¶ 35 In this case, DCFS adopted, in pertinent part, the ALJ's finding of fact that “at the time [Tiller] had sexual intercourse with [C.C.], they were both residing in the same residence.” The ALJ based that finding on evidence presented concerning C.C.'s cohabitation with Tiller and the trial court's March 2011 adjudicatory order in which the court determined that M.C. was in an environment injurious to her welfare because “while living with parents[, M.C.] suffered two broken ribs which were determined to be non-accidental by a medical expert.” We, therefore, limit our review accordingly.
¶ 36 Cognizant of the standard of review and the deference this court affords DCFS' factual findings, we disagree that in this case the basis articulated was sufficient to substantiate an indicated finding of sexual penetration. Although the Administrative Code does not provide a definition of “residing,” the plain and ordinary meaning of the term “reside” is “to dwell permanently or continuously: occupy a place as one's legal domicile.” Merriam–Webster's Collegiate Dictionary 993 (10th ed.2000). See Dodaro v. Illinois Workers' Compensation Comm'n, 403 Ill.App.3d 538, 545, 351 Ill.Dec. 100, 950 N.E.2d 256, 262 (2010) (“[I]n determining the plain and ordinary meaning of words, we may consult a dictionary if a word is undefined in the statute.”).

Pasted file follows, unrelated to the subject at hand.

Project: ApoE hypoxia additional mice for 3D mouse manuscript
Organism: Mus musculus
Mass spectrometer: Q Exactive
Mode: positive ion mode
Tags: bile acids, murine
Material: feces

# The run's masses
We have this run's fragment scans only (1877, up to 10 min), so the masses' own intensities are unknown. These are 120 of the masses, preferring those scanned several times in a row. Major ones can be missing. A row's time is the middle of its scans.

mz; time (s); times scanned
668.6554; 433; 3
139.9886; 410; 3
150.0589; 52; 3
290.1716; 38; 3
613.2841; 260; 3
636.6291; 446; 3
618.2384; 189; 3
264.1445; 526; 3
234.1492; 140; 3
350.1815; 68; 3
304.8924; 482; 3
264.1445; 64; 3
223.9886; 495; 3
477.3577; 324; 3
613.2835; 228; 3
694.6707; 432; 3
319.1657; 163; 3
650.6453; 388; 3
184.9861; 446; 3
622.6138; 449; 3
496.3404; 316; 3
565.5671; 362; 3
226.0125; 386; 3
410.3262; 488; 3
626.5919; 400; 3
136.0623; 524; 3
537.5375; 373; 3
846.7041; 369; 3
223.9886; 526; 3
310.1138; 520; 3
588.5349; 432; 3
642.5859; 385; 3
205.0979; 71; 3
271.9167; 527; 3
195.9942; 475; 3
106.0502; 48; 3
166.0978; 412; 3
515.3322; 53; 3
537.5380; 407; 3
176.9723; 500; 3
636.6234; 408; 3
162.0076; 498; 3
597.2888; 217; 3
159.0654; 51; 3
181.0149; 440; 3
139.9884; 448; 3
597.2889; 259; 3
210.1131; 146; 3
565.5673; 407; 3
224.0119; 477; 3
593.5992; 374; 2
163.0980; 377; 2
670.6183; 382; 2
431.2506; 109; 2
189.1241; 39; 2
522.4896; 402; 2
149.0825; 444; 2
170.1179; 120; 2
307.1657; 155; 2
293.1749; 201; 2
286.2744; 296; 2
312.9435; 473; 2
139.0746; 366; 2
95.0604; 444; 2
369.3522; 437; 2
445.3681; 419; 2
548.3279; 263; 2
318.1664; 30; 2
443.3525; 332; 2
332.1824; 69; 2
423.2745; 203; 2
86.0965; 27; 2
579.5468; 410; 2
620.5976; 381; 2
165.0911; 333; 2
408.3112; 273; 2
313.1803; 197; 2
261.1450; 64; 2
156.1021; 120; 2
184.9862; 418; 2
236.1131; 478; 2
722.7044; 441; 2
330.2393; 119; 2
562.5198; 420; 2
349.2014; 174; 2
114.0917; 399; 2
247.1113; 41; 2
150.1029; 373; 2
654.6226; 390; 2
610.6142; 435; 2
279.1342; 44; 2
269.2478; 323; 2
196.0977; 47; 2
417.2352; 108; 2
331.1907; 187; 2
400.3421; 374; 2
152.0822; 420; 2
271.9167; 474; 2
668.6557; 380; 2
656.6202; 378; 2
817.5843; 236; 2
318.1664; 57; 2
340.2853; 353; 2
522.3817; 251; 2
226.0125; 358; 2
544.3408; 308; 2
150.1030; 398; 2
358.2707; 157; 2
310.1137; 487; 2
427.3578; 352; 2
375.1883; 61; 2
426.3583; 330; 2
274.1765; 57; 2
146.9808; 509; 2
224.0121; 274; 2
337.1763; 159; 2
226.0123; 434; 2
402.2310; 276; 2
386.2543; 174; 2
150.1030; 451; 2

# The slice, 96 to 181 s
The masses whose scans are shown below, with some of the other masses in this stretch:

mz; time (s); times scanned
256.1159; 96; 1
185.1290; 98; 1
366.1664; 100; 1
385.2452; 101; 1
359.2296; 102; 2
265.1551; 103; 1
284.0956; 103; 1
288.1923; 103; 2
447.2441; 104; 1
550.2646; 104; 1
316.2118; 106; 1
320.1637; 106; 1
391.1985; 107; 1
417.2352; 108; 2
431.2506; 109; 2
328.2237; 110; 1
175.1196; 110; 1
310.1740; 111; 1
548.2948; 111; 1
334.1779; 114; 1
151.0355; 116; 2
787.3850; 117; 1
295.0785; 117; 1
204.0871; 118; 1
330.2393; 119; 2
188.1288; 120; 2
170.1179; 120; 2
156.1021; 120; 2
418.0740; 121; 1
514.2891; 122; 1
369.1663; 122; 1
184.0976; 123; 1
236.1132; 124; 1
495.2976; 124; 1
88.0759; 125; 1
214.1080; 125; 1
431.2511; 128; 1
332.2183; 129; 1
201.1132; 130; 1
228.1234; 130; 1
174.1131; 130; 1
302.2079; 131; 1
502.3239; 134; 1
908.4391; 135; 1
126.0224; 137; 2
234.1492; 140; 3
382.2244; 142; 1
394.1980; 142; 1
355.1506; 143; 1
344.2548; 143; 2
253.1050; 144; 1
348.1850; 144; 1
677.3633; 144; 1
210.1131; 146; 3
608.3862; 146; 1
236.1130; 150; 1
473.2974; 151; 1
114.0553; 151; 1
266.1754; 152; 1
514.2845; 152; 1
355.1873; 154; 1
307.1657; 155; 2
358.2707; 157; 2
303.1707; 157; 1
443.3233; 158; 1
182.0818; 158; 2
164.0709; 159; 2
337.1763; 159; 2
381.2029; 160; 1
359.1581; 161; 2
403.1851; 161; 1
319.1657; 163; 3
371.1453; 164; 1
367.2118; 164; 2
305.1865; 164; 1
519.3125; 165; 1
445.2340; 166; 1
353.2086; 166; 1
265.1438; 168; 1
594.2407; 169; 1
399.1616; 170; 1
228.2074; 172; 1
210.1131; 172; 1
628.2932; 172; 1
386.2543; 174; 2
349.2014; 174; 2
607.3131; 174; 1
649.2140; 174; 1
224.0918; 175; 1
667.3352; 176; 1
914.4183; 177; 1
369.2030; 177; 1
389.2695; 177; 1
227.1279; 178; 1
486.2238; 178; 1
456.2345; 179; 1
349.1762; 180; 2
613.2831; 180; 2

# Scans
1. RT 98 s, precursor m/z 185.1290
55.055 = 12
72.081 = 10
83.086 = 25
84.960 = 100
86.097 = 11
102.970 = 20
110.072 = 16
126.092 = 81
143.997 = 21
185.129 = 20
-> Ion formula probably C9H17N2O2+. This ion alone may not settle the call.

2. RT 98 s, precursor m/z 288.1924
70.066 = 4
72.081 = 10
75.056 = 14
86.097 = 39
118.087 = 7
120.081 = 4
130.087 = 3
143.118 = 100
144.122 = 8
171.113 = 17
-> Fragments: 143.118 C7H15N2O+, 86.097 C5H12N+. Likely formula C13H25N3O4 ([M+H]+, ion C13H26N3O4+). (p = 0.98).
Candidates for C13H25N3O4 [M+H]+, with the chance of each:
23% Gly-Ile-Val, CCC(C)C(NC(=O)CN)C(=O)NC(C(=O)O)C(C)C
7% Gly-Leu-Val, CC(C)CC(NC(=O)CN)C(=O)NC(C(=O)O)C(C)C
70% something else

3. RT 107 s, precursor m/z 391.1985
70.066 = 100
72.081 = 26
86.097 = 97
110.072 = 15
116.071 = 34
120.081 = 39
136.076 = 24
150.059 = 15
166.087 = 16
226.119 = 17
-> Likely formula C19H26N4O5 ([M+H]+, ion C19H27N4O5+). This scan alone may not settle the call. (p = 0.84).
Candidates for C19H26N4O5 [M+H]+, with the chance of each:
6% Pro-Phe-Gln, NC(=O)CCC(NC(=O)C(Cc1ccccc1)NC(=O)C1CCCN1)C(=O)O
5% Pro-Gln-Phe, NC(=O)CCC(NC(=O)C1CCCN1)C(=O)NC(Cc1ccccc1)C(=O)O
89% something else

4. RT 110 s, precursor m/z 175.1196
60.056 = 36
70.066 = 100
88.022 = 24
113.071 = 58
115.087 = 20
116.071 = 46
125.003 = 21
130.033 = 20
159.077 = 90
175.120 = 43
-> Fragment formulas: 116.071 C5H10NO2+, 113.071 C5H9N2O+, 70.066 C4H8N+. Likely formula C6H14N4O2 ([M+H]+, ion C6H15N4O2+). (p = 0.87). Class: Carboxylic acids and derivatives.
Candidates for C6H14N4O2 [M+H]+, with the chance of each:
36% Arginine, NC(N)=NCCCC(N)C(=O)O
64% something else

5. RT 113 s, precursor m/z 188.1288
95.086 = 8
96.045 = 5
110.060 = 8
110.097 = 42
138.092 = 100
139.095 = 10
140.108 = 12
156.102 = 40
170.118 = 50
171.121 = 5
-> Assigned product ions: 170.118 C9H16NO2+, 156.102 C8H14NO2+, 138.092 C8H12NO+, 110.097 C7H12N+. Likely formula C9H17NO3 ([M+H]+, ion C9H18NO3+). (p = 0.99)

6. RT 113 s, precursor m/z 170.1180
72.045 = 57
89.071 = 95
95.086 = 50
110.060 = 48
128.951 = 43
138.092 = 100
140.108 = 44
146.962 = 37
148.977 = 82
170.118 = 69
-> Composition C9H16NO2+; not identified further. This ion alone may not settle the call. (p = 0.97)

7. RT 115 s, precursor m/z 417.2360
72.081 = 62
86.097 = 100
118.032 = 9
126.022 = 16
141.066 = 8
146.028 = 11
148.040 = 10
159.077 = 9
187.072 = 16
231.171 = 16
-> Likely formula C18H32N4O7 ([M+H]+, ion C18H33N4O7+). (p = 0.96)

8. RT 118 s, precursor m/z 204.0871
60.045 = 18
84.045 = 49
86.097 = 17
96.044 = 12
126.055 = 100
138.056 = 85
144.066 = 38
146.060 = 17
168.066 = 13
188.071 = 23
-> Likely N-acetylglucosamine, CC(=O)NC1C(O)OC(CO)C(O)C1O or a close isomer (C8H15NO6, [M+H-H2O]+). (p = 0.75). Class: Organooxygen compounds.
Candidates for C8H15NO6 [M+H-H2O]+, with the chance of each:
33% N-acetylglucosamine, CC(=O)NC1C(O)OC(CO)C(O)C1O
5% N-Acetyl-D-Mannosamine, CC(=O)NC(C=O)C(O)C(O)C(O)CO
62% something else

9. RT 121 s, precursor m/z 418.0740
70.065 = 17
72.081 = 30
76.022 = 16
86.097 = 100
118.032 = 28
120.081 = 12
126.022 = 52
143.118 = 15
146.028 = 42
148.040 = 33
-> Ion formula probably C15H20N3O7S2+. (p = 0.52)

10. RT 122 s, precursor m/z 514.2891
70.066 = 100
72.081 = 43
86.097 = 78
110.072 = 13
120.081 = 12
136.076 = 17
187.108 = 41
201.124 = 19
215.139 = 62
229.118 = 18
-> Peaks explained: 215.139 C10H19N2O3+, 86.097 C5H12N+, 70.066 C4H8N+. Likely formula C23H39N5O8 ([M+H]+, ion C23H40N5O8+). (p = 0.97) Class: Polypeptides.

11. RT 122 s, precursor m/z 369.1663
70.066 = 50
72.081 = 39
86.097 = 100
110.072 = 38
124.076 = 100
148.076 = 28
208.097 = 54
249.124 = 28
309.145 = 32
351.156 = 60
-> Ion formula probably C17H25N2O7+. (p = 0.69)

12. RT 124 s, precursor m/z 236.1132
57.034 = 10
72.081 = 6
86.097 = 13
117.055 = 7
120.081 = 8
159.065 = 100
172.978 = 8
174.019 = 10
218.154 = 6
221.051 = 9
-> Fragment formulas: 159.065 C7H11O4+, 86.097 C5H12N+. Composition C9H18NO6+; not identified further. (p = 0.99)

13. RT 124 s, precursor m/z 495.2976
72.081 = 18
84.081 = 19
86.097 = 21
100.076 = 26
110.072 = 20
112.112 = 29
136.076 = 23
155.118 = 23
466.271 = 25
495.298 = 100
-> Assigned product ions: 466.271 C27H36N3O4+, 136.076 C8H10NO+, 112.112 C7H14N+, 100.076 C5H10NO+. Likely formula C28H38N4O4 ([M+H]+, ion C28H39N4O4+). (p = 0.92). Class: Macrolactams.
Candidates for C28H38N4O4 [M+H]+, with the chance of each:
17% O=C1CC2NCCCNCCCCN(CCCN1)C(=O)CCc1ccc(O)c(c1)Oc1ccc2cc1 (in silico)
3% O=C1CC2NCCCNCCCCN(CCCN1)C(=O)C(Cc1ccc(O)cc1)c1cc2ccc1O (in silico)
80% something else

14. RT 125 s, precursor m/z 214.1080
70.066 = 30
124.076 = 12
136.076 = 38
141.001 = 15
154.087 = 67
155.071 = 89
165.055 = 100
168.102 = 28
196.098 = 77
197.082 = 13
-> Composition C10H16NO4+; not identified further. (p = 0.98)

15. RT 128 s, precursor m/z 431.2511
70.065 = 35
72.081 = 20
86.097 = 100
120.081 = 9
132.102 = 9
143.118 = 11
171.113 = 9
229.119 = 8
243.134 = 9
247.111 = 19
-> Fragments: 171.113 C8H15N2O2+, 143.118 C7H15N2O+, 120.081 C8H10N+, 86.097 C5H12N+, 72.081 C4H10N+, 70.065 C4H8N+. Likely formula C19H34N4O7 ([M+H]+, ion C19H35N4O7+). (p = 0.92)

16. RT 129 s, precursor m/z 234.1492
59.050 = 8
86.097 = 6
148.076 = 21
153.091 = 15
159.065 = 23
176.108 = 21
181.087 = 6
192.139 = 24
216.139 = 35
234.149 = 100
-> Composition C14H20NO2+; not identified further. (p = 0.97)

¶ 37 Here, the evidence presented shows that C.C. was a 16–year–old minor that, after being essentially abandoned by his mother, sought refuge in a variety of different residences, including the home owned by Tiller's parents from fall 2009 to November 2010. C.C.'s plight precipitated Whitmer's generous open invitation to allow C.C. to stay at her home when he desired, noting that she could not be certain whether C.C. would be at her home on any given date. In this regard, the testimony from Dutro, Tiller, and Whitmer showed that C.C. was not residing in Whitmer's home with Tiller but, instead, was a homeless minor who would seek shelter in Whitmer's home when convenient.
¶ 38 With regard to DCFS' reliance on the trial court's March 2011 adjudicatory order, we note that despite the language of that order pertaining to M.C.'s living arrangements with her parents, we disagree that the court specifically found C.C. and Tiller were “residing together” because, simply put, the status of those entrusted to care for minors—such as parents—is not the focus or purpose of an adjudicatory hearing. In In re J.W., 386 Ill.App.3d 847, 852–53, 325 Ill.Dec. 756, 898 N.E.2d 803, 808 (2008) (quoting In re R.B., 336 Ill.App.3d 606, 614–15, 271 Ill.Dec. 182, 784 N.E.2d 400, 407 (2003)), we outlined the purpose of an adjudicatory hearing, as follows: